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Fudging of official reports a problem for Trump

Implausible deniability

Less than seven weeks before Election Day, the White House finds itself trying to grapple with credible allegations that official reports and information were fudged, doctored or suppressed to keep President Donald Trump from looking bad.

Veteran Department of Homeland Security official Brian Murphy says in a sworn complaint that he was told by acting Secretary Chad Wolf to stop intelligence reporting on the threat of Russian interference in the U.S., per White House direction. The DHS, Murphy said, also downplayed security threats from white supremacists.

On Tuesday, it was reported that the DHS is refusing to agree to the House Intelligence Committee’s request to interview official witnesses, as part of the panel’s investigation of the department’s unorthodox response to protests in Portland, Oregon.

While that scandal has been roiling for a week, another with a similar theme is gaining in gravity. Trump loyalists assigned to the Department of Health and Human Services have sought to doctor the Centers for Disease Control and Prevention’s statistical reporting on the coronavirus toll, as reported last week by Politico and The New York Times.

The Trump appointee who reportedly led that effort, the HHS’ top communication official, Michael Caputo, apologized to staff Tuesday for fabricating “sedition” claims he made against them and hinted that he’ll soon go on leave. Caputo has been spinning dark and far-fetched conspiracy theories about the upcoming election, evoking left-wing hit squads. Caputo’s departure wouldn’t be good enough for Senate Minority Leader Chuck Schumer (D-N.Y.), who has demanded the resignation of HHS Secretary Alex Azar. Schumer said Tuesday that “too many people within HHS are trying to suppress the science” of COVID-19.

Meanwhile, Trump trade adviser Peter Navarro is refusing to testify before a House subcommittee about a canceled contract for ventilators that Democrats say would have wasted more than $500 million. Details are sketchy. Halting federal efforts to help hospitals and individuals cope with the pandemic have embarrassed the administration for months.

Also, a federal grand jury reportedly is investigating potential disclosures of classified information in a book former national security adviser John Bolton published in June. Among other disclosures, Bolton described Trump’s eagerness to intervene in U.S. criminal investigations to curry favor with foreign dictators and said he sought China’s help in winning reelection. Bolton denies violating any laws or agreements.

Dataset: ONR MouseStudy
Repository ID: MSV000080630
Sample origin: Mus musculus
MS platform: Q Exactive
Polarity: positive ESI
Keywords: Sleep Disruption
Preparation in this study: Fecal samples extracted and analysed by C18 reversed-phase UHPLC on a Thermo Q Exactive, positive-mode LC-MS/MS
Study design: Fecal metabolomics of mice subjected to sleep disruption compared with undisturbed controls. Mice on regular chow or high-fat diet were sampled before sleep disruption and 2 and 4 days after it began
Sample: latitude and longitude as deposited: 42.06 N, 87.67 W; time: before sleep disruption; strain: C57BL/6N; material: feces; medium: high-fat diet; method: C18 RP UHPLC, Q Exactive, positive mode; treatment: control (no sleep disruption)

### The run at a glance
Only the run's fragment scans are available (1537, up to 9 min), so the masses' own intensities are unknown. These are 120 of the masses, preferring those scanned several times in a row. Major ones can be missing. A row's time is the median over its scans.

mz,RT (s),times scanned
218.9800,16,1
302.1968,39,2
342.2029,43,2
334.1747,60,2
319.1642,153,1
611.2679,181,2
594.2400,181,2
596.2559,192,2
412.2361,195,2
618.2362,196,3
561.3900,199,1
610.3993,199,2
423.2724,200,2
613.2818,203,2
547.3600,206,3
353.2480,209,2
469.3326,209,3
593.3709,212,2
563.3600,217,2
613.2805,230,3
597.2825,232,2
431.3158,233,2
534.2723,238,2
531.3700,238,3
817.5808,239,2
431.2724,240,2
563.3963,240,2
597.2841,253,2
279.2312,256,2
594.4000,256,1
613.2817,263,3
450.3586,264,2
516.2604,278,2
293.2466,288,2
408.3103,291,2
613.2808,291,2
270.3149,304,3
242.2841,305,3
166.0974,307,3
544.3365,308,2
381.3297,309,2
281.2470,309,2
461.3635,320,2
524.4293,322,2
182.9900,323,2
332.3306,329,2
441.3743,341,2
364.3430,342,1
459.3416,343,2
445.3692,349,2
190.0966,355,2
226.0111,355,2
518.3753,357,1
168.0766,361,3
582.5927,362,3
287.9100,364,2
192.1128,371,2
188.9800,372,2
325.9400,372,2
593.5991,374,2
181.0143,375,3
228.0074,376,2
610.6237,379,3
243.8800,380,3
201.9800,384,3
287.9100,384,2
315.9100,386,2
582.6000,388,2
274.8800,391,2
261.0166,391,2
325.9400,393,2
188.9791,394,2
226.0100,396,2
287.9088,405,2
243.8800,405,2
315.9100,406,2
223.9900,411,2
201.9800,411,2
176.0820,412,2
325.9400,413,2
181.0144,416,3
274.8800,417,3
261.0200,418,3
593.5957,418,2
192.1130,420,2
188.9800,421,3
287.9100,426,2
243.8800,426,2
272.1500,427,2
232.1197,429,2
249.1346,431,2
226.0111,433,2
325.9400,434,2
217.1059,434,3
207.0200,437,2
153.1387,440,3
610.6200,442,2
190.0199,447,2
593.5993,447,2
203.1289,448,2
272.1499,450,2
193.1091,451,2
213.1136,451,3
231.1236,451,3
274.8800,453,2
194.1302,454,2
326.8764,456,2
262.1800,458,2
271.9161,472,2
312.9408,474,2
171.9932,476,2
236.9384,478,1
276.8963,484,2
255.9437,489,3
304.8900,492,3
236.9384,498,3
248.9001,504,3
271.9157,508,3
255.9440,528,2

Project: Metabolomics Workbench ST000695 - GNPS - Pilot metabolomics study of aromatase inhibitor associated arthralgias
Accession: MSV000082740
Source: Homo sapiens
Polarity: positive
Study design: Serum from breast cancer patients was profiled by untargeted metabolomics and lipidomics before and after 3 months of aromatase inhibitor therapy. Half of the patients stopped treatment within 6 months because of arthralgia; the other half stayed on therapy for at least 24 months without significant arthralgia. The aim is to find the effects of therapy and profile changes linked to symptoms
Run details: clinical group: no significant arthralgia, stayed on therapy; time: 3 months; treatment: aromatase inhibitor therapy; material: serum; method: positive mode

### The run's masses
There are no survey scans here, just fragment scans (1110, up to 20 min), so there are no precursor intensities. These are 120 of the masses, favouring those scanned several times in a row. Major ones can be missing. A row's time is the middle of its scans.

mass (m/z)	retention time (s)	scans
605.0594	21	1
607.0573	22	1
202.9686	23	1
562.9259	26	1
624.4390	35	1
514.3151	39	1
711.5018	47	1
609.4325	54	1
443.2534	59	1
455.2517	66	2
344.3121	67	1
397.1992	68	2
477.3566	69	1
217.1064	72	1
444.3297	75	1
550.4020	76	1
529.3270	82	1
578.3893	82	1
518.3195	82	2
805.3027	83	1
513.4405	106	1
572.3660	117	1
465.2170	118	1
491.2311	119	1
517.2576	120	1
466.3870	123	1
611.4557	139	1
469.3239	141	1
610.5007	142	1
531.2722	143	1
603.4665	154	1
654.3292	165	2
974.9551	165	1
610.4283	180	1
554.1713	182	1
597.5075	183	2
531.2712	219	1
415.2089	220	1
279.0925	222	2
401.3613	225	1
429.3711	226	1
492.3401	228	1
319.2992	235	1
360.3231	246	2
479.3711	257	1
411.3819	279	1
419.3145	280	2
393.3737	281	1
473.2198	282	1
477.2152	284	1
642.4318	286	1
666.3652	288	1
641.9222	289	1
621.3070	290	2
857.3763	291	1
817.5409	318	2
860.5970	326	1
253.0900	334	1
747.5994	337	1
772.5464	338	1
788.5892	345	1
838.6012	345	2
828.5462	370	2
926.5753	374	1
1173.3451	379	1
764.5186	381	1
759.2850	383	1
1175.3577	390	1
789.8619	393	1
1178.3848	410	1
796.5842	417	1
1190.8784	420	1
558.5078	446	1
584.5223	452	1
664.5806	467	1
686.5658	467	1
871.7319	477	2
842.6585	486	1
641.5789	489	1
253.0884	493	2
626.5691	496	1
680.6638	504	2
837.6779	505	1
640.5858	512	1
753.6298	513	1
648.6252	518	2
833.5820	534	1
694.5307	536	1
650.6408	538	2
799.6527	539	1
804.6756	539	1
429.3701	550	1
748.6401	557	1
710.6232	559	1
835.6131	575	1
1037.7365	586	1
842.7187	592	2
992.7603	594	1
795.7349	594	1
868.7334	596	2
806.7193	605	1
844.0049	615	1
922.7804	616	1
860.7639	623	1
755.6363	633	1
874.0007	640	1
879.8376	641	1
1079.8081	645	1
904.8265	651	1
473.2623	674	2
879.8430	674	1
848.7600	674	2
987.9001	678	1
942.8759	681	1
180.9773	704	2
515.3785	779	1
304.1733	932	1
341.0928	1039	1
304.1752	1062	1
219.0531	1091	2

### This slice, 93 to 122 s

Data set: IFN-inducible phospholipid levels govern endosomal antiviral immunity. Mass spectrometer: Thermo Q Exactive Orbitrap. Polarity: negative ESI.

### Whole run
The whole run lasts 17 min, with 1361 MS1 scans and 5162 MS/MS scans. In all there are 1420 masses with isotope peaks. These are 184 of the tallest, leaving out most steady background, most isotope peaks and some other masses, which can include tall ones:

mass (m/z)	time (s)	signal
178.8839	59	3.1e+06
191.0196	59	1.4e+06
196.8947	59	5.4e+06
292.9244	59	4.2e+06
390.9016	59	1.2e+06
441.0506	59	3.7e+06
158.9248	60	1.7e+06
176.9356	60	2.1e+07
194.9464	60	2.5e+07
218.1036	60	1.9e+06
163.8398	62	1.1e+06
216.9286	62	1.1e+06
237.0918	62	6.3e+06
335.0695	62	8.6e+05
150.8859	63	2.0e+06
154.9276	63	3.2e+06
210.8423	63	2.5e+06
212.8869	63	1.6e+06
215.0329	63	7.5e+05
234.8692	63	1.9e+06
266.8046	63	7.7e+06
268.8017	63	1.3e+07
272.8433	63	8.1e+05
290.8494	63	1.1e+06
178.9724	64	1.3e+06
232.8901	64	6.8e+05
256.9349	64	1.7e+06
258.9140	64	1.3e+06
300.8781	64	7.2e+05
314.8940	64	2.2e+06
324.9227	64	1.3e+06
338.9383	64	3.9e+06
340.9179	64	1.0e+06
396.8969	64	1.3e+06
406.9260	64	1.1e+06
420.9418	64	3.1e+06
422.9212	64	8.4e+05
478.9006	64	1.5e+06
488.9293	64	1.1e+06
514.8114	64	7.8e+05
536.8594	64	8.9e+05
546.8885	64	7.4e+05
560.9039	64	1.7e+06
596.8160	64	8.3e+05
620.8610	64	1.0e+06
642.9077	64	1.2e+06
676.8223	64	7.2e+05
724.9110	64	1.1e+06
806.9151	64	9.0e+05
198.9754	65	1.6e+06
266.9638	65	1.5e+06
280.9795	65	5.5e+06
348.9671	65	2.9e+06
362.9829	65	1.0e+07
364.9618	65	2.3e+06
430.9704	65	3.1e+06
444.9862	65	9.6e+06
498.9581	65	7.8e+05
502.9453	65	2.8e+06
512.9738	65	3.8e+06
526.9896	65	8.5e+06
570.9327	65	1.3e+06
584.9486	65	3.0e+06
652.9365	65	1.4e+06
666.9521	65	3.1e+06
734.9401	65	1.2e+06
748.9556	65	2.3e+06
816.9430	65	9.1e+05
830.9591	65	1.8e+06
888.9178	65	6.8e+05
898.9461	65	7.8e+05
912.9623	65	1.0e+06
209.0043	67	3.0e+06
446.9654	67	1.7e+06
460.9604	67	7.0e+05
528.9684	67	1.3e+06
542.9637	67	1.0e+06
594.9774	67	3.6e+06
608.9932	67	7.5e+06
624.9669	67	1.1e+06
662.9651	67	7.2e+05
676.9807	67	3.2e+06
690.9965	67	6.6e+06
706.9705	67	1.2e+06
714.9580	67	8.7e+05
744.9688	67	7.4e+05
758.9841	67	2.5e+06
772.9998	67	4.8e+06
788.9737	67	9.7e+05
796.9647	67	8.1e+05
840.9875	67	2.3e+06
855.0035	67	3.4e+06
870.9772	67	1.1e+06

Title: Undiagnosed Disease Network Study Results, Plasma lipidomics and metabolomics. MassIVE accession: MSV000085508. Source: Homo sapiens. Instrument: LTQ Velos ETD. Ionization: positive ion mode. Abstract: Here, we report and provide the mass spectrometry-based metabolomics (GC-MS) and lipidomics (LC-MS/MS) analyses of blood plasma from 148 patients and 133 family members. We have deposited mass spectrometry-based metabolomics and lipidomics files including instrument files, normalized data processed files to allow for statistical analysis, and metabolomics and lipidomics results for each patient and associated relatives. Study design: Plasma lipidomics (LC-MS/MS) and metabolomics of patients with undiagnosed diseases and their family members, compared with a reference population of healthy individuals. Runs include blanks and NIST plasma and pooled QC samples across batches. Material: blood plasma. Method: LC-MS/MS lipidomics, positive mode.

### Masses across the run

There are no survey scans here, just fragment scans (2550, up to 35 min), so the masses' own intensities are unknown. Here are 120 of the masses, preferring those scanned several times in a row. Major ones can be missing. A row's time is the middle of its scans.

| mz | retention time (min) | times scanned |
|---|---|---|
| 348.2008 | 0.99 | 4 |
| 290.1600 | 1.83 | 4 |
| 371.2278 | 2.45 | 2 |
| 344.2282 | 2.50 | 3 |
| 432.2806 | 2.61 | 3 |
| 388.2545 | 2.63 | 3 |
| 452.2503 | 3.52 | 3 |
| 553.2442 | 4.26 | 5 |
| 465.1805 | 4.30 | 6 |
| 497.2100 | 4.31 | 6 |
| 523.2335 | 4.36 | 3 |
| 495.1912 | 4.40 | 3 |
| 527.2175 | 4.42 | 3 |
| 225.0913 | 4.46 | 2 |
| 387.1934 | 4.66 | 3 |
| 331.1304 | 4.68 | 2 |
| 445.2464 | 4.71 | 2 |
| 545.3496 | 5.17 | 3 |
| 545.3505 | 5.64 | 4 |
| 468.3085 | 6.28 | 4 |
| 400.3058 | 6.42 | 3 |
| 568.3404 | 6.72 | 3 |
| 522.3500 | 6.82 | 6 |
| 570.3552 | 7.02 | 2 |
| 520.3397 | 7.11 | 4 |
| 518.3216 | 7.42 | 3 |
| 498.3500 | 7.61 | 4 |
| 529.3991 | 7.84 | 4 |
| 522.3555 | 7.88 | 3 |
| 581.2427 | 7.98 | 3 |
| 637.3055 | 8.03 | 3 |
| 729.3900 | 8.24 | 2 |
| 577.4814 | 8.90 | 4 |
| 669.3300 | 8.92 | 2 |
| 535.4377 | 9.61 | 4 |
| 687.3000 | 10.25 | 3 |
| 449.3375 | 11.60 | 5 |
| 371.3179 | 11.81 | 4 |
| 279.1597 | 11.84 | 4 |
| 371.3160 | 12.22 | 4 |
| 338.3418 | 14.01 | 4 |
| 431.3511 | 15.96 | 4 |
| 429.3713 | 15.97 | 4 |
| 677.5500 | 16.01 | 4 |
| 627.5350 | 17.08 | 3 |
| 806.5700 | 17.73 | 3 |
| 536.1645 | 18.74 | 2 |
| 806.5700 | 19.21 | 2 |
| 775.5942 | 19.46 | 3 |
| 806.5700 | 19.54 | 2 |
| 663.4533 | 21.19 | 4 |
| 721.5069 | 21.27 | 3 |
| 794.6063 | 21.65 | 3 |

Vaxx & Friends

To shore up his patter about “turning the corner” on the coronavirus, Trump on Tuesday told receptive “Fox & Friends” hosts that vaccine approval is coming “in a matter of weeks. It could be four weeks, it could be eight weeks.”

This amounts to another optimistic non-announcement. Dr. Anthony Fauci, the government’s top infectious disease expert, has said all along that the realistic target date for federal approval of a vaccine candidate would be the end of this year or the beginning of next year. But Adar Poonawalla, chief executive of the world’s largest vaccine manufacturer, Serum Institute of India, said that even with swift trials and approvals, there will not be enough for everyone until the end of 2024.

The U.S. death toll from COVID-19 this week rose past 195,000. Arguing that Trump has failed to realistically confront the pandemic, the Scientific American magazine announced support for Joe Biden, the first presidential endorsement in the publication’s 175-year history. “The evidence and the science show that Donald Trump has badly damaged the U.S. and its people — because he rejects evidence and science,” the editorial said.

Hailing the Mideast deal

Israeli Prime Minister Benjamin Netanyahu, U.S. President Donald

Israeli Prime Minister Benjamin Netanyahu, U.S. President Donald

Israeli Prime Minister Benjamin Netanyahu, U.S. President Donald Trump and UAE Foreign Minister Sheikh Abdullah bin Zayed Al Nahyan on Tuesday on the White House South Lawn. Credit: AFP via Getty Images / Saul Loeb

Israeli Prime Minister Benjamin Netanyahu and the foreign ministers of United Arab Emirates and Bahrain joined Trump at the White House on Tuesday to mark the formal signing of new diplomatic accords.

The pact normalizes relations with an establishment of embassies. Until now, Israel had normal relations with only two other Arab states, Jordan and Egypt, but has been moving for years toward alliances with Persian Gulf states against their rival Iran.

Trump said on Fox that he would “have absolutely no problem” selling the F-35 fighter jet to the UAE. Israel has agreed to put off its plan to annex parts of the West Bank. House Speaker Nancy Pelosi said of the business pacts: “Hopefully they’re beneficial to the region,” but she added they’d help Trump distract from his handling of the pandemic. Trump gave Netanyahu a gold ceremonial token, which he said was “a key to the White House.”

Trump’s Philly fest of fibs and feints